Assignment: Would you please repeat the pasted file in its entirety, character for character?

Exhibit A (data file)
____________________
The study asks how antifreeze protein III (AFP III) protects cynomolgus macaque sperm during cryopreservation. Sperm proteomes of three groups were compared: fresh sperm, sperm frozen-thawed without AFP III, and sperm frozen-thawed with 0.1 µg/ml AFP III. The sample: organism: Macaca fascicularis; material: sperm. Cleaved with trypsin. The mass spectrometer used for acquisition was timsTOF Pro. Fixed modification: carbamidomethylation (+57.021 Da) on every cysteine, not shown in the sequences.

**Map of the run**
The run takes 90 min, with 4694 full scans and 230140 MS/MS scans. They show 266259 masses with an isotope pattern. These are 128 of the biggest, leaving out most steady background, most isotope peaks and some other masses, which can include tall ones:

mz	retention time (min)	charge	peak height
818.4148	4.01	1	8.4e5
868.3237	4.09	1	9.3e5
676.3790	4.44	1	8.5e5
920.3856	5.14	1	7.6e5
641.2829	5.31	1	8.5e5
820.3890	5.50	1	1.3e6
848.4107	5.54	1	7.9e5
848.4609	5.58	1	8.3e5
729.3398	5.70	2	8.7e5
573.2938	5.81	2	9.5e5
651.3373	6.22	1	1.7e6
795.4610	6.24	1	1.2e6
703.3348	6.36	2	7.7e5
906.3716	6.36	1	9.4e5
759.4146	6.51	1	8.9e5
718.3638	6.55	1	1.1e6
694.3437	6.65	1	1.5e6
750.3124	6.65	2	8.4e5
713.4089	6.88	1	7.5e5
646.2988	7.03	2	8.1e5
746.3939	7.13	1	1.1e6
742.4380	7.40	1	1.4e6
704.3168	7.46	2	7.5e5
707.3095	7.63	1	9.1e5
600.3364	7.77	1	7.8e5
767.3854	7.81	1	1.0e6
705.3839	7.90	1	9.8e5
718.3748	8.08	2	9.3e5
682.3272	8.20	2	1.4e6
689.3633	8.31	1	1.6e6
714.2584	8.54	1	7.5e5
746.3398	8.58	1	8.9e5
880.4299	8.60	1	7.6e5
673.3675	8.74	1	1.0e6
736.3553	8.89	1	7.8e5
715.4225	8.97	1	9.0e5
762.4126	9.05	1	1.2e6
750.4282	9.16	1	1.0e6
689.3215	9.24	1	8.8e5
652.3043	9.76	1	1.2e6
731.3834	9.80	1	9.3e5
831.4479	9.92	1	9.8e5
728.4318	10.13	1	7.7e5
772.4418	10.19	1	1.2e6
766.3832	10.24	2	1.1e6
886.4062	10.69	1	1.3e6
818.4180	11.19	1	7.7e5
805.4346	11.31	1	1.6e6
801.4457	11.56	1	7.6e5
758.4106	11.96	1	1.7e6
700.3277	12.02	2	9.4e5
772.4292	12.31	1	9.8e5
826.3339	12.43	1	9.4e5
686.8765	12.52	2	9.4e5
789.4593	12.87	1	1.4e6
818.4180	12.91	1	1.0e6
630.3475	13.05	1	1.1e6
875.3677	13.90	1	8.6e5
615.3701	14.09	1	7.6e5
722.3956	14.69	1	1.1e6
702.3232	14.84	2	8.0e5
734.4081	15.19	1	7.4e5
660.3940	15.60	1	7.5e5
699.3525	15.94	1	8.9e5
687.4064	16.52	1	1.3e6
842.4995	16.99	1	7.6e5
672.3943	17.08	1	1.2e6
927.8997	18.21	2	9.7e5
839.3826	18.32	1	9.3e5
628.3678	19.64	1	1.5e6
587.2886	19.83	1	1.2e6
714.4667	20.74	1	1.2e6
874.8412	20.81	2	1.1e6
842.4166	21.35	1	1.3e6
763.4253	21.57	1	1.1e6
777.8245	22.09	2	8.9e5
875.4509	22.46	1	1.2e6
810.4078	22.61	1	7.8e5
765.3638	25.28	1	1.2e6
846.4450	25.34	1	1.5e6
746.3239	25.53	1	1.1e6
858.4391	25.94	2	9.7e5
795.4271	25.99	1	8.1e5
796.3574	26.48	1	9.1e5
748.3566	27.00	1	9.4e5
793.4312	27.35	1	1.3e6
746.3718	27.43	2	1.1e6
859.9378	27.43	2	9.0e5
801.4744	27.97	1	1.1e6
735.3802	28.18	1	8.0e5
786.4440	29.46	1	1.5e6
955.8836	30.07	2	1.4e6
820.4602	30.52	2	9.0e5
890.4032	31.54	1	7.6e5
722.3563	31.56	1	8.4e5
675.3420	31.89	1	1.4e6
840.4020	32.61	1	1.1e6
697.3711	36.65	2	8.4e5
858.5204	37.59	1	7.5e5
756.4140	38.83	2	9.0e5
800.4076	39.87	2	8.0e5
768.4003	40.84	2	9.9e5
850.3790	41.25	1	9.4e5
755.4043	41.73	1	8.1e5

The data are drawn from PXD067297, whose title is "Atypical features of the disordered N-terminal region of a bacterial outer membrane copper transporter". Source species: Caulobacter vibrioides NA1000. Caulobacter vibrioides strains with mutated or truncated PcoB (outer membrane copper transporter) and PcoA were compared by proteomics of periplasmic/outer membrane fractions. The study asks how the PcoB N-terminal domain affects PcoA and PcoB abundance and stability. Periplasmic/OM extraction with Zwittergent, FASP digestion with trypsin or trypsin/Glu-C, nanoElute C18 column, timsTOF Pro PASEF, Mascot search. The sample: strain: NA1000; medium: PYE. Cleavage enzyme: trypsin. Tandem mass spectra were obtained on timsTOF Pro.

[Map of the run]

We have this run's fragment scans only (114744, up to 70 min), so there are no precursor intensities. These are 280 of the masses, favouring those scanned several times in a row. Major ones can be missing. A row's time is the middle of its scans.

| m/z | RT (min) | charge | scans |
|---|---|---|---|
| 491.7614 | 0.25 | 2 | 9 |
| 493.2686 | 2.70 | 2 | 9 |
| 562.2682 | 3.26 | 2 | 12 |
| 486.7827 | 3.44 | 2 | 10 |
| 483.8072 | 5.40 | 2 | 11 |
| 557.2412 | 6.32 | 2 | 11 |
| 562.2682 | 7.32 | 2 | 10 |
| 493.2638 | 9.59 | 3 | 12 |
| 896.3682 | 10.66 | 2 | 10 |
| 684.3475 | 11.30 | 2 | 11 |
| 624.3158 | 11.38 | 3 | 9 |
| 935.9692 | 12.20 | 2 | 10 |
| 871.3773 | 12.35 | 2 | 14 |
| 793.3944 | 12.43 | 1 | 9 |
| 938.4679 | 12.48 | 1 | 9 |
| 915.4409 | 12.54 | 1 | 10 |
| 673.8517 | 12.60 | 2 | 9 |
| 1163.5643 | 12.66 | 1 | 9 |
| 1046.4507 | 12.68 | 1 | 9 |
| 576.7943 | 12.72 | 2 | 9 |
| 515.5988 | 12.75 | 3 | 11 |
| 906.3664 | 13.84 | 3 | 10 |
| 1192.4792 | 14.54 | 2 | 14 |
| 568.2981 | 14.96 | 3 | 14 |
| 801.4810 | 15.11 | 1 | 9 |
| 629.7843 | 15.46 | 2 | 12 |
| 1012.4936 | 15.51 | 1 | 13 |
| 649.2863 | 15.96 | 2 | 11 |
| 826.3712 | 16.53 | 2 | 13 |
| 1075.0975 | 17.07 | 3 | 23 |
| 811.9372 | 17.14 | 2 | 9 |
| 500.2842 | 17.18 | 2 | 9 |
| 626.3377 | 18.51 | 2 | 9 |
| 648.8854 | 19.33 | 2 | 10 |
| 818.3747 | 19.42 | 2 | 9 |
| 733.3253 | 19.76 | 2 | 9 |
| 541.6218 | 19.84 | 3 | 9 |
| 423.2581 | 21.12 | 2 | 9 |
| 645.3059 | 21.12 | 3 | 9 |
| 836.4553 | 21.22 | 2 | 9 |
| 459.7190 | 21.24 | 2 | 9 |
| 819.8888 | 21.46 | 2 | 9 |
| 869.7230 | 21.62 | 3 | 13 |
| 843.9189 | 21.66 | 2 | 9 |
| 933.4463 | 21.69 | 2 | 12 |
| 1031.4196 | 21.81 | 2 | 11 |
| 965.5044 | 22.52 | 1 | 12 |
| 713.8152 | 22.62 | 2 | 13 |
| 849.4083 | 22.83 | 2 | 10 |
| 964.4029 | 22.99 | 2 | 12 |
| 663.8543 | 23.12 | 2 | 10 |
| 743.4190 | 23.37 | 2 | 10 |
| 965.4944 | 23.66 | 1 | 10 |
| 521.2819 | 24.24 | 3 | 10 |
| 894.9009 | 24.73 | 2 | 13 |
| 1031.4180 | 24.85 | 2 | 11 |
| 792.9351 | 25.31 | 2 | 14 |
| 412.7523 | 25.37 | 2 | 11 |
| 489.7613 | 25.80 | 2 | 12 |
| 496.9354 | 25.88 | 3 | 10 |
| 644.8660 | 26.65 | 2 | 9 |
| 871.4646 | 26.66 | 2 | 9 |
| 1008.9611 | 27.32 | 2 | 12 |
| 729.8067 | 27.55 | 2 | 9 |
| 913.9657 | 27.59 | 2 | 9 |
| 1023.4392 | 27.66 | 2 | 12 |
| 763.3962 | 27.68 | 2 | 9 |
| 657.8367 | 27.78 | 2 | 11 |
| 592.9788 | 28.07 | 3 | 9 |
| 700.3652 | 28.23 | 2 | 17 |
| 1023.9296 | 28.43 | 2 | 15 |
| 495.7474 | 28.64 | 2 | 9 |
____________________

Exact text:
The study asks how antifreeze protein III (AFP III) protects cynomolgus macaque sperm during cryopreservation. Sperm proteomes of three groups were compared: fresh sperm, sperm frozen-thawed without AFP III, and sperm frozen-thawed with 0.1 µg/ml AFP III. The sample: organism: Macaca fascicularis; material: sperm. Cleaved with trypsin. The mass spectrometer used for acquisition was timsTOF Pro. Fixed modification: carbamidomethylation (+57.021 Da) on every cysteine, not shown in the sequences.

**Map of the run**
The run takes 90 min, with 4694 full scans and 230140 MS/MS scans. They show 266259 masses with an isotope pattern. These are 128 of the biggest, leaving out most steady background, most isotope peaks and some other masses, which can include tall ones:

mz	retention time (min)	charge	peak height
818.4148	4.01	1	8.4e5
868.3237	4.09	1	9.3e5
676.3790	4.44	1	8.5e5
920.3856	5.14	1	7.6e5
641.2829	5.31	1	8.5e5
820.3890	5.50	1	1.3e6
848.4107	5.54	1	7.9e5
848.4609	5.58	1	8.3e5
729.3398	5.70	2	8.7e5
573.2938	5.81	2	9.5e5
651.3373	6.22	1	1.7e6
795.4610	6.24	1	1.2e6
703.3348	6.36	2	7.7e5
906.3716	6.36	1	9.4e5
759.4146	6.51	1	8.9e5
718.3638	6.55	1	1.1e6
694.3437	6.65	1	1.5e6
750.3124	6.65	2	8.4e5
713.4089	6.88	1	7.5e5
646.2988	7.03	2	8.1e5
746.3939	7.13	1	1.1e6
742.4380	7.40	1	1.4e6
704.3168	7.46	2	7.5e5
707.3095	7.63	1	9.1e5
600.3364	7.77	1	7.8e5
767.3854	7.81	1	1.0e6
705.3839	7.90	1	9.8e5
718.3748	8.08	2	9.3e5
682.3272	8.20	2	1.4e6
689.3633	8.31	1	1.6e6
714.2584	8.54	1	7.5e5
746.3398	8.58	1	8.9e5
880.4299	8.60	1	7.6e5
673.3675	8.74	1	1.0e6
736.3553	8.89	1	7.8e5
715.4225	8.97	1	9.0e5
762.4126	9.05	1	1.2e6
750.4282	9.16	1	1.0e6
689.3215	9.24	1	8.8e5
652.3043	9.76	1	1.2e6
731.3834	9.80	1	9.3e5
831.4479	9.92	1	9.8e5
728.4318	10.13	1	7.7e5
772.4418	10.19	1	1.2e6
766.3832	10.24	2	1.1e6
886.4062	10.69	1	1.3e6
818.4180	11.19	1	7.7e5
805.4346	11.31	1	1.6e6
801.4457	11.56	1	7.6e5
758.4106	11.96	1	1.7e6
700.3277	12.02	2	9.4e5
772.4292	12.31	1	9.8e5
826.3339	12.43	1	9.4e5
686.8765	12.52	2	9.4e5
789.4593	12.87	1	1.4e6
818.4180	12.91	1	1.0e6
630.3475	13.05	1	1.1e6
875.3677	13.90	1	8.6e5
615.3701	14.09	1	7.6e5
722.3956	14.69	1	1.1e6
702.3232	14.84	2	8.0e5
734.4081	15.19	1	7.4e5
660.3940	15.60	1	7.5e5
699.3525	15.94	1	8.9e5
687.4064	16.52	1	1.3e6
842.4995	16.99	1	7.6e5
672.3943	17.08	1	1.2e6
927.8997	18.21	2	9.7e5
839.3826	18.32	1	9.3e5
628.3678	19.64	1	1.5e6
587.2886	19.83	1	1.2e6
714.4667	20.74	1	1.2e6
874.8412	20.81	2	1.1e6
842.4166	21.35	1	1.3e6
763.4253	21.57	1	1.1e6
777.8245	22.09	2	8.9e5
875.4509	22.46	1	1.2e6
810.4078	22.61	1	7.8e5
765.3638	25.28	1	1.2e6
846.4450	25.34	1	1.5e6
746.3239	25.53	1	1.1e6
858.4391	25.94	2	9.7e5
795.4271	25.99	1	8.1e5
796.3574	26.48	1	9.1e5
748.3566	27.00	1	9.4e5
793.4312	27.35	1	1.3e6
746.3718	27.43	2	1.1e6
859.9378	27.43	2	9.0e5
801.4744	27.97	1	1.1e6
735.3802	28.18	1	8.0e5
786.4440	29.46	1	1.5e6
955.8836	30.07	2	1.4e6
820.4602	30.52	2	9.0e5
890.4032	31.54	1	7.6e5
722.3563	31.56	1	8.4e5
675.3420	31.89	1	1.4e6
840.4020	32.61	1	1.1e6
697.3711	36.65	2	8.4e5
858.5204	37.59	1	7.5e5
756.4140	38.83	2	9.0e5
800.4076	39.87	2	8.0e5
768.4003	40.84	2	9.9e5
850.3790	41.25	1	9.4e5
755.4043	41.73	1	8.1e5

The data are drawn from PXD067297, whose title is "Atypical features of the disordered N-terminal region of a bacterial outer membrane copper transporter". Source species: Caulobacter vibrioides NA1000. Caulobacter vibrioides strains with mutated or truncated PcoB (outer membrane copper transporter) and PcoA were compared by proteomics of periplasmic/outer membrane fractions. The study asks how the PcoB N-terminal domain affects PcoA and PcoB abundance and stability. Periplasmic/OM extraction with Zwittergent, FASP digestion with trypsin or trypsin/Glu-C, nanoElute C18 column, timsTOF Pro PASEF, Mascot search. The sample: strain: NA1000; medium: PYE. Cleavage enzyme: trypsin. Tandem mass spectra were obtained on timsTOF Pro.

[Map of the run]

We have this run's fragment scans only (114744, up to 70 min), so there are no precursor intensities. These are 280 of the masses, favouring those scanned several times in a row. Major ones can be missing. A row's time is the middle of its scans.

| m/z | RT (min) | charge | scans |
|---|---|---|---|
| 491.7614 | 0.25 | 2 | 9 |
| 493.2686 | 2.70 | 2 | 9 |
| 562.2682 | 3.26 | 2 | 12 |
| 486.7827 | 3.44 | 2 | 10 |
| 483.8072 | 5.40 | 2 | 11 |
| 557.2412 | 6.32 | 2 | 11 |
| 562.2682 | 7.32 | 2 | 10 |
| 493.2638 | 9.59 | 3 | 12 |
| 896.3682 | 10.66 | 2 | 10 |
| 684.3475 | 11.30 | 2 | 11 |
| 624.3158 | 11.38 | 3 | 9 |
| 935.9692 | 12.20 | 2 | 10 |
| 871.3773 | 12.35 | 2 | 14 |
| 793.3944 | 12.43 | 1 | 9 |
| 938.4679 | 12.48 | 1 | 9 |
| 915.4409 | 12.54 | 1 | 10 |
| 673.8517 | 12.60 | 2 | 9 |
| 1163.5643 | 12.66 | 1 | 9 |
| 1046.4507 | 12.68 | 1 | 9 |
| 576.7943 | 12.72 | 2 | 9 |
| 515.5988 | 12.75 | 3 | 11 |
| 906.3664 | 13.84 | 3 | 10 |
| 1192.4792 | 14.54 | 2 | 14 |
| 568.2981 | 14.96 | 3 | 14 |
| 801.4810 | 15.11 | 1 | 9 |
| 629.7843 | 15.46 | 2 | 12 |
| 1012.4936 | 15.51 | 1 | 13 |
| 649.2863 | 15.96 | 2 | 11 |
| 826.3712 | 16.53 | 2 | 13 |
| 1075.0975 | 17.07 | 3 | 23 |
| 811.9372 | 17.14 | 2 | 9 |
| 500.2842 | 17.18 | 2 | 9 |
| 626.3377 | 18.51 | 2 | 9 |
| 648.8854 | 19.33 | 2 | 10 |
| 818.3747 | 19.42 | 2 | 9 |
| 733.3253 | 19.76 | 2 | 9 |
| 541.6218 | 19.84 | 3 | 9 |
| 423.2581 | 21.12 | 2 | 9 |
| 645.3059 | 21.12 | 3 | 9 |
| 836.4553 | 21.22 | 2 | 9 |
| 459.7190 | 21.24 | 2 | 9 |
| 819.8888 | 21.46 | 2 | 9 |
| 869.7230 | 21.62 | 3 | 13 |
| 843.9189 | 21.66 | 2 | 9 |
| 933.4463 | 21.69 | 2 | 12 |
| 1031.4196 | 21.81 | 2 | 11 |
| 965.5044 | 22.52 | 1 | 12 |
| 713.8152 | 22.62 | 2 | 13 |
| 849.4083 | 22.83 | 2 | 10 |
| 964.4029 | 22.99 | 2 | 12 |
| 663.8543 | 23.12 | 2 | 10 |
| 743.4190 | 23.37 | 2 | 10 |
| 965.4944 | 23.66 | 1 | 10 |
| 521.2819 | 24.24 | 3 | 10 |
| 894.9009 | 24.73 | 2 | 13 |
| 1031.4180 | 24.85 | 2 | 11 |
| 792.9351 | 25.31 | 2 | 14 |
| 412.7523 | 25.37 | 2 | 11 |
| 489.7613 | 25.80 | 2 | 12 |
| 496.9354 | 25.88 | 3 | 10 |
| 644.8660 | 26.65 | 2 | 9 |
| 871.4646 | 26.66 | 2 | 9 |
| 1008.9611 | 27.32 | 2 | 12 |
| 729.8067 | 27.55 | 2 | 9 |
| 913.9657 | 27.59 | 2 | 9 |
| 1023.4392 | 27.66 | 2 | 12 |
| 763.3962 | 27.68 | 2 | 9 |
| 657.8367 | 27.78 | 2 | 11 |
| 592.9788 | 28.07 | 3 | 9 |
| 700.3652 | 28.23 | 2 | 17 |
| 1023.9296 | 28.43 | 2 | 15 |
| 495.7474 | 28.64 | 2 | 9 |